Intelligence was received here to-day of an important arrest at Falmouth
, the headquarters of the army of the Potomac.
No doubt has existed for a long time that the rebels have had some secret means of knowing every thing that transpired within our lines, and that such information was instantaneously conveyed.
The orders for recent movements had not reached the circumference of the military circle formed by our army before the pickets on the opposite bank were calling out, in mocking tones: “How are you
An't those eight days rations mouldy yet?”
These facts have caused the deepest anxiety at headquarters, as, until now, the means adopted by the rebels have baffled the vigilance and labor expended to detect them.
, the Provost-Marshal
of the army of the Potomac, was, however, determined that the secret should be brought to light.
The guards stationed along the river-bank, and in situations favorable for signals, have been constantly enjoined to use the utmost care and watchfulness to discover and expose the iniquitous system.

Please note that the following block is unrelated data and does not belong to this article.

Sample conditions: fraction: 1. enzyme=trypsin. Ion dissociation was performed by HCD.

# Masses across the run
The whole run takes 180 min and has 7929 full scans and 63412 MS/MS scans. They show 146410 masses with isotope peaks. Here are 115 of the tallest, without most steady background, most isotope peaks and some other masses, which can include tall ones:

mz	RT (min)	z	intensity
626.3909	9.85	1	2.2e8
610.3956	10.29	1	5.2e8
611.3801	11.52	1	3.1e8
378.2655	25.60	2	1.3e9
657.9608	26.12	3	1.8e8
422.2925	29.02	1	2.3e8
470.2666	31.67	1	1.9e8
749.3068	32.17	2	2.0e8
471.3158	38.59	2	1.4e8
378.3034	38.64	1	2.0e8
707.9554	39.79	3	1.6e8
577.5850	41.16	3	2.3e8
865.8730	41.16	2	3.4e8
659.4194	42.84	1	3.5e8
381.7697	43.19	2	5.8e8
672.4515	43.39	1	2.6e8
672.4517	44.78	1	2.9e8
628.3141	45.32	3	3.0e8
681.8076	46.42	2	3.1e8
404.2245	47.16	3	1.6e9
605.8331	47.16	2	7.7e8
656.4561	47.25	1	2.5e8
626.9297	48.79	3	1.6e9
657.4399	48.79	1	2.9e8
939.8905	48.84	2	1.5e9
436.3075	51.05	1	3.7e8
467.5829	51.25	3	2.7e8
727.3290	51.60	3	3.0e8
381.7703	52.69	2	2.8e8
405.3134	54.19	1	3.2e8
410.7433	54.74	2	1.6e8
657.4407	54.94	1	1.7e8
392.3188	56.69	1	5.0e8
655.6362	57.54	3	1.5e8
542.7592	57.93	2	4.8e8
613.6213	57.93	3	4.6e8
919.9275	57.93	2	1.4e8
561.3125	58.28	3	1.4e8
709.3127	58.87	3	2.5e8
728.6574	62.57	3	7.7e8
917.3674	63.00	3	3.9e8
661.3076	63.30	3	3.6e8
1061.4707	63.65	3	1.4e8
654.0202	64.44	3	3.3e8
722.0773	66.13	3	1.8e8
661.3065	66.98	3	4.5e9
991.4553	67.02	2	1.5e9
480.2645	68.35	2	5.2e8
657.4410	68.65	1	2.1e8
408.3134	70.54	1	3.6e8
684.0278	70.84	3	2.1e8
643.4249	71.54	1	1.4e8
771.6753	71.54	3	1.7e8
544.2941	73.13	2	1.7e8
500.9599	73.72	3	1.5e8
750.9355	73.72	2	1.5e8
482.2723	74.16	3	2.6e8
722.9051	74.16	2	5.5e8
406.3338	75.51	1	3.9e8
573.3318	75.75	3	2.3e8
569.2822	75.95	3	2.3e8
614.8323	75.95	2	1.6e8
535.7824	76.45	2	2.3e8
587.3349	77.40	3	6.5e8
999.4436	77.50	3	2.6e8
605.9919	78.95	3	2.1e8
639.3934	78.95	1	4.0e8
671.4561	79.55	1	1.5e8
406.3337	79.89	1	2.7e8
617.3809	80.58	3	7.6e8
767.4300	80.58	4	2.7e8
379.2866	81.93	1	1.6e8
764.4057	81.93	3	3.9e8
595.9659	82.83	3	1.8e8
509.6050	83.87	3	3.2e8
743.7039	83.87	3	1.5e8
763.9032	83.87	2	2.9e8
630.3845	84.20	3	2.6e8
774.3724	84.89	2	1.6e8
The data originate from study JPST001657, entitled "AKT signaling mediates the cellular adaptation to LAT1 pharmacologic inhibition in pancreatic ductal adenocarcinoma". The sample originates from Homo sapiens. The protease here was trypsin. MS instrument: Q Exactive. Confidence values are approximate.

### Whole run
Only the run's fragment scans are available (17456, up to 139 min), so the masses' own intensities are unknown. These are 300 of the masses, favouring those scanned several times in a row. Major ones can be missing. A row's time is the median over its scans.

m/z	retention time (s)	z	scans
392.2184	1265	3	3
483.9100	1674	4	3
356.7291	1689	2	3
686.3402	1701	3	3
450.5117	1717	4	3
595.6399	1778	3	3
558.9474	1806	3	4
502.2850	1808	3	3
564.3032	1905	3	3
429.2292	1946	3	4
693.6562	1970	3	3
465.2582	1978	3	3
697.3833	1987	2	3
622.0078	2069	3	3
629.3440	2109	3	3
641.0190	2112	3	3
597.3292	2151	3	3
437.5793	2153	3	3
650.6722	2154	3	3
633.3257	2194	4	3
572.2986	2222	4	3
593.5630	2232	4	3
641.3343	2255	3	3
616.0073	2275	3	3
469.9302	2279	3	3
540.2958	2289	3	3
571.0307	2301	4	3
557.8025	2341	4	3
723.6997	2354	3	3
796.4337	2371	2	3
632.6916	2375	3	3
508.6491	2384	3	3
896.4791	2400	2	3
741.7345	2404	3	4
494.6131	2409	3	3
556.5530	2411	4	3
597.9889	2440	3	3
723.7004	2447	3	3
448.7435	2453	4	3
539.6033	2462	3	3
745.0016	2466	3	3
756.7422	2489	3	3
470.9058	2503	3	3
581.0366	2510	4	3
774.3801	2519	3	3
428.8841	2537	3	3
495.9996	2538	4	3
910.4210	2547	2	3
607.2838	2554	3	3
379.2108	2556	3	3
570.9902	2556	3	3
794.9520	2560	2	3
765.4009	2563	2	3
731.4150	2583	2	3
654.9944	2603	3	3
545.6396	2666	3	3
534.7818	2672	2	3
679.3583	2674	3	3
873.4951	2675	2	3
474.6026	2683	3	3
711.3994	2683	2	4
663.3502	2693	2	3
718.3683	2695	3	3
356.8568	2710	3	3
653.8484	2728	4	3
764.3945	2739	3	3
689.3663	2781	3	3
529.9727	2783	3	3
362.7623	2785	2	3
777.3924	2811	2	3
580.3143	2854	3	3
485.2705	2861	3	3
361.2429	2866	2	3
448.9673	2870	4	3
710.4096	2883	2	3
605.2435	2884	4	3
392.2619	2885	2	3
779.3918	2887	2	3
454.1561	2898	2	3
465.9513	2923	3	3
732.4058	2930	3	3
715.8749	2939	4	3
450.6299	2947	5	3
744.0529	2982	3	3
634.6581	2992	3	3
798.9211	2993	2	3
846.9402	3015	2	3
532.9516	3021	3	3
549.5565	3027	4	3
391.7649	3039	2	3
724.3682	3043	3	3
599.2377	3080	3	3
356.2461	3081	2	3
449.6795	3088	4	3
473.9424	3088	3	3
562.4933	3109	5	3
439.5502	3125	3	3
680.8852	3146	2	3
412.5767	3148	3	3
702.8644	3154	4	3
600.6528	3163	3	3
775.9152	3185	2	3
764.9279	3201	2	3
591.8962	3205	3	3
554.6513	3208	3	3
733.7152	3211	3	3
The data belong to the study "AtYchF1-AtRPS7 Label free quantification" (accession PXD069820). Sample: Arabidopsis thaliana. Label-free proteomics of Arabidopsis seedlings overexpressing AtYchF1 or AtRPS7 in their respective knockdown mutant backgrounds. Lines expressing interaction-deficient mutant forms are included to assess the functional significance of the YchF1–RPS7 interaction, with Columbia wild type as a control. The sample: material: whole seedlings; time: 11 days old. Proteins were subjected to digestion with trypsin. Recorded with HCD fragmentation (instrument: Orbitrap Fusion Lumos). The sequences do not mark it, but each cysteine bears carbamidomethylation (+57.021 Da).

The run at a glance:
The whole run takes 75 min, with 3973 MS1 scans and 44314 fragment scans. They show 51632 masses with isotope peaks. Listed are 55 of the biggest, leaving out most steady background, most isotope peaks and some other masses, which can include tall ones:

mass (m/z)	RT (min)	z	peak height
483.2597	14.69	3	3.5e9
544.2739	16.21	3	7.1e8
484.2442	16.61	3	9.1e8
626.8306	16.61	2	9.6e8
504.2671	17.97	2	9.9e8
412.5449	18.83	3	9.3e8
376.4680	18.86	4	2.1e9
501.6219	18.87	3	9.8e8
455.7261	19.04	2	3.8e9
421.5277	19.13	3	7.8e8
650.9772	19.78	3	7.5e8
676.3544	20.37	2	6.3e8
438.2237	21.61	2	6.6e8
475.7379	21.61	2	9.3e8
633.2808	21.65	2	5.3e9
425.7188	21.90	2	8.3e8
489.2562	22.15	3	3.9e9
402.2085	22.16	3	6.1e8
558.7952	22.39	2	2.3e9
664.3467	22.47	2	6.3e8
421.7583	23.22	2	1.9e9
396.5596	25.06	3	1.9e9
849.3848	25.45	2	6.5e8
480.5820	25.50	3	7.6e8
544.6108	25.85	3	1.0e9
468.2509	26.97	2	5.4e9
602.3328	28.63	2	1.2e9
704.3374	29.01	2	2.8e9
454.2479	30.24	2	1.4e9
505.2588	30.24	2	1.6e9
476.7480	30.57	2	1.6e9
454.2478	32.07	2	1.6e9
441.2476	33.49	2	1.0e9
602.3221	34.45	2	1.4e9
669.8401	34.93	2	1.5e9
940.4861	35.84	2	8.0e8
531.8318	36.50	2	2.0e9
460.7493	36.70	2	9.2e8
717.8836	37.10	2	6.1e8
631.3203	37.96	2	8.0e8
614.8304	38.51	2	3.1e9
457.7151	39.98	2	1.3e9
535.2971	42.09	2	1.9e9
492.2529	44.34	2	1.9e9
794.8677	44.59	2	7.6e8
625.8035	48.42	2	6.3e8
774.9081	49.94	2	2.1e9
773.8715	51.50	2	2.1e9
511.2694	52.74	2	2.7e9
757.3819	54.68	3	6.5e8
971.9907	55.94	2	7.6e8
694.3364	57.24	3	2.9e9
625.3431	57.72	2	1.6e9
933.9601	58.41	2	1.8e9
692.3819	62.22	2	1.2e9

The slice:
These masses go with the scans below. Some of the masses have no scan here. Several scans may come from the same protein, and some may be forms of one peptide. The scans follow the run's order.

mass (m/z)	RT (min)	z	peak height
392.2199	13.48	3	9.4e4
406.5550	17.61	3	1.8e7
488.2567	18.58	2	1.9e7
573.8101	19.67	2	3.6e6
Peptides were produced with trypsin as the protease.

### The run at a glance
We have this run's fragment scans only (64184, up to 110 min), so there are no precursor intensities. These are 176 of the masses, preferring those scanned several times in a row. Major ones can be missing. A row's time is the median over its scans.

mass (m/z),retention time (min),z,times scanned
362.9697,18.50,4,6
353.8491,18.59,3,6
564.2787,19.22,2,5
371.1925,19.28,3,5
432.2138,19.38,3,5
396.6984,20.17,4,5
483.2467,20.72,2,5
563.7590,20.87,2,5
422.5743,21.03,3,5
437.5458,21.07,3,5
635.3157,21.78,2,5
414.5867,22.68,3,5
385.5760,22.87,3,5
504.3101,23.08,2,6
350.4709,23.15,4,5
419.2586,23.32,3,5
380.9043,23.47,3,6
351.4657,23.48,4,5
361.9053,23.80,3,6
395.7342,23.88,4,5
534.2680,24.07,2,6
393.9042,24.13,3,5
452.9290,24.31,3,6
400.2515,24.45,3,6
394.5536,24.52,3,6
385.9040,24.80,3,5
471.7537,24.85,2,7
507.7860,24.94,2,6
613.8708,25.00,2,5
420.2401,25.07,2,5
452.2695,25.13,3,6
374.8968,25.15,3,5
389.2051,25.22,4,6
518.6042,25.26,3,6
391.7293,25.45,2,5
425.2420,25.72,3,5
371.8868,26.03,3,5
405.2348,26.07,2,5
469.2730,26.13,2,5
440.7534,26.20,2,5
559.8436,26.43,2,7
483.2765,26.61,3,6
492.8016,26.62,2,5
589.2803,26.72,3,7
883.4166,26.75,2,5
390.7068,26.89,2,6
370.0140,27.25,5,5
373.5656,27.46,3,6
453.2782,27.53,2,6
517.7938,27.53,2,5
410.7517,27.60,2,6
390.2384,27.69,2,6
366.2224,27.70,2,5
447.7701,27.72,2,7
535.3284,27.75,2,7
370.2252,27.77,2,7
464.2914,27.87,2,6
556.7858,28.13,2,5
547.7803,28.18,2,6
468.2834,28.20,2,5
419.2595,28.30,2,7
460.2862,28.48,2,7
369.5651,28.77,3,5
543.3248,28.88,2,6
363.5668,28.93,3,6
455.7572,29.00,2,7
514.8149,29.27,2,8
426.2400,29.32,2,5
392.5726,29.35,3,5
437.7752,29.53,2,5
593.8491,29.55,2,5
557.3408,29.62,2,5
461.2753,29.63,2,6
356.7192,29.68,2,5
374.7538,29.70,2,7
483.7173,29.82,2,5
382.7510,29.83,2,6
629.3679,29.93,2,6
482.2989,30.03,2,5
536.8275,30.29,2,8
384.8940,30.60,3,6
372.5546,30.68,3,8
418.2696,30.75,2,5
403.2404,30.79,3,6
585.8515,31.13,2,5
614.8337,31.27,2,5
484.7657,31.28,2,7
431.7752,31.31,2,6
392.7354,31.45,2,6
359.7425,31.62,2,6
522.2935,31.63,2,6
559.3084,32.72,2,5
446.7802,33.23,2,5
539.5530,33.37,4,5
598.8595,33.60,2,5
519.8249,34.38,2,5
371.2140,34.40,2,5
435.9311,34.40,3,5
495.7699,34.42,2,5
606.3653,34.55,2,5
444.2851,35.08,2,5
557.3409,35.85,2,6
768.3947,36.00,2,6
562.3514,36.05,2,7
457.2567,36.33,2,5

Yesterday their efforts were crowned with success.
One of the guards in the town of Falmouth
, stationed outside a dwelling adjoining the brick church on the river-bank, heard a clicking like that of a telegraph instrument.
He advised his superior officers, and was directed to enter the house and investigate.
This was done, and on opening a door he discovered a party of four or five persons, one of whom was seated by a telegraph instrument, sending messages by a submarine wire across the Rappahannock
They were all arrested, and as their offence is of extraordinary atrocity, a just and speedy punishment will, doubtless, be at once meted out to them.
This punishment, according to the laws of war, is death by hanging.
The danger that would have resulted from a continuance of this means of conveying information, it is, of course, impossible to estimate; but it must also be borne in mind that General Hooker
has displayed the most extraordinary reticence with regard to his plans, so that any facts about a movement that could have been revealed by the wire, would, a short time later, be made known to the enemy by deep-throated cannon, announcing the “opening of the ball.” --Philadelphia Inquirer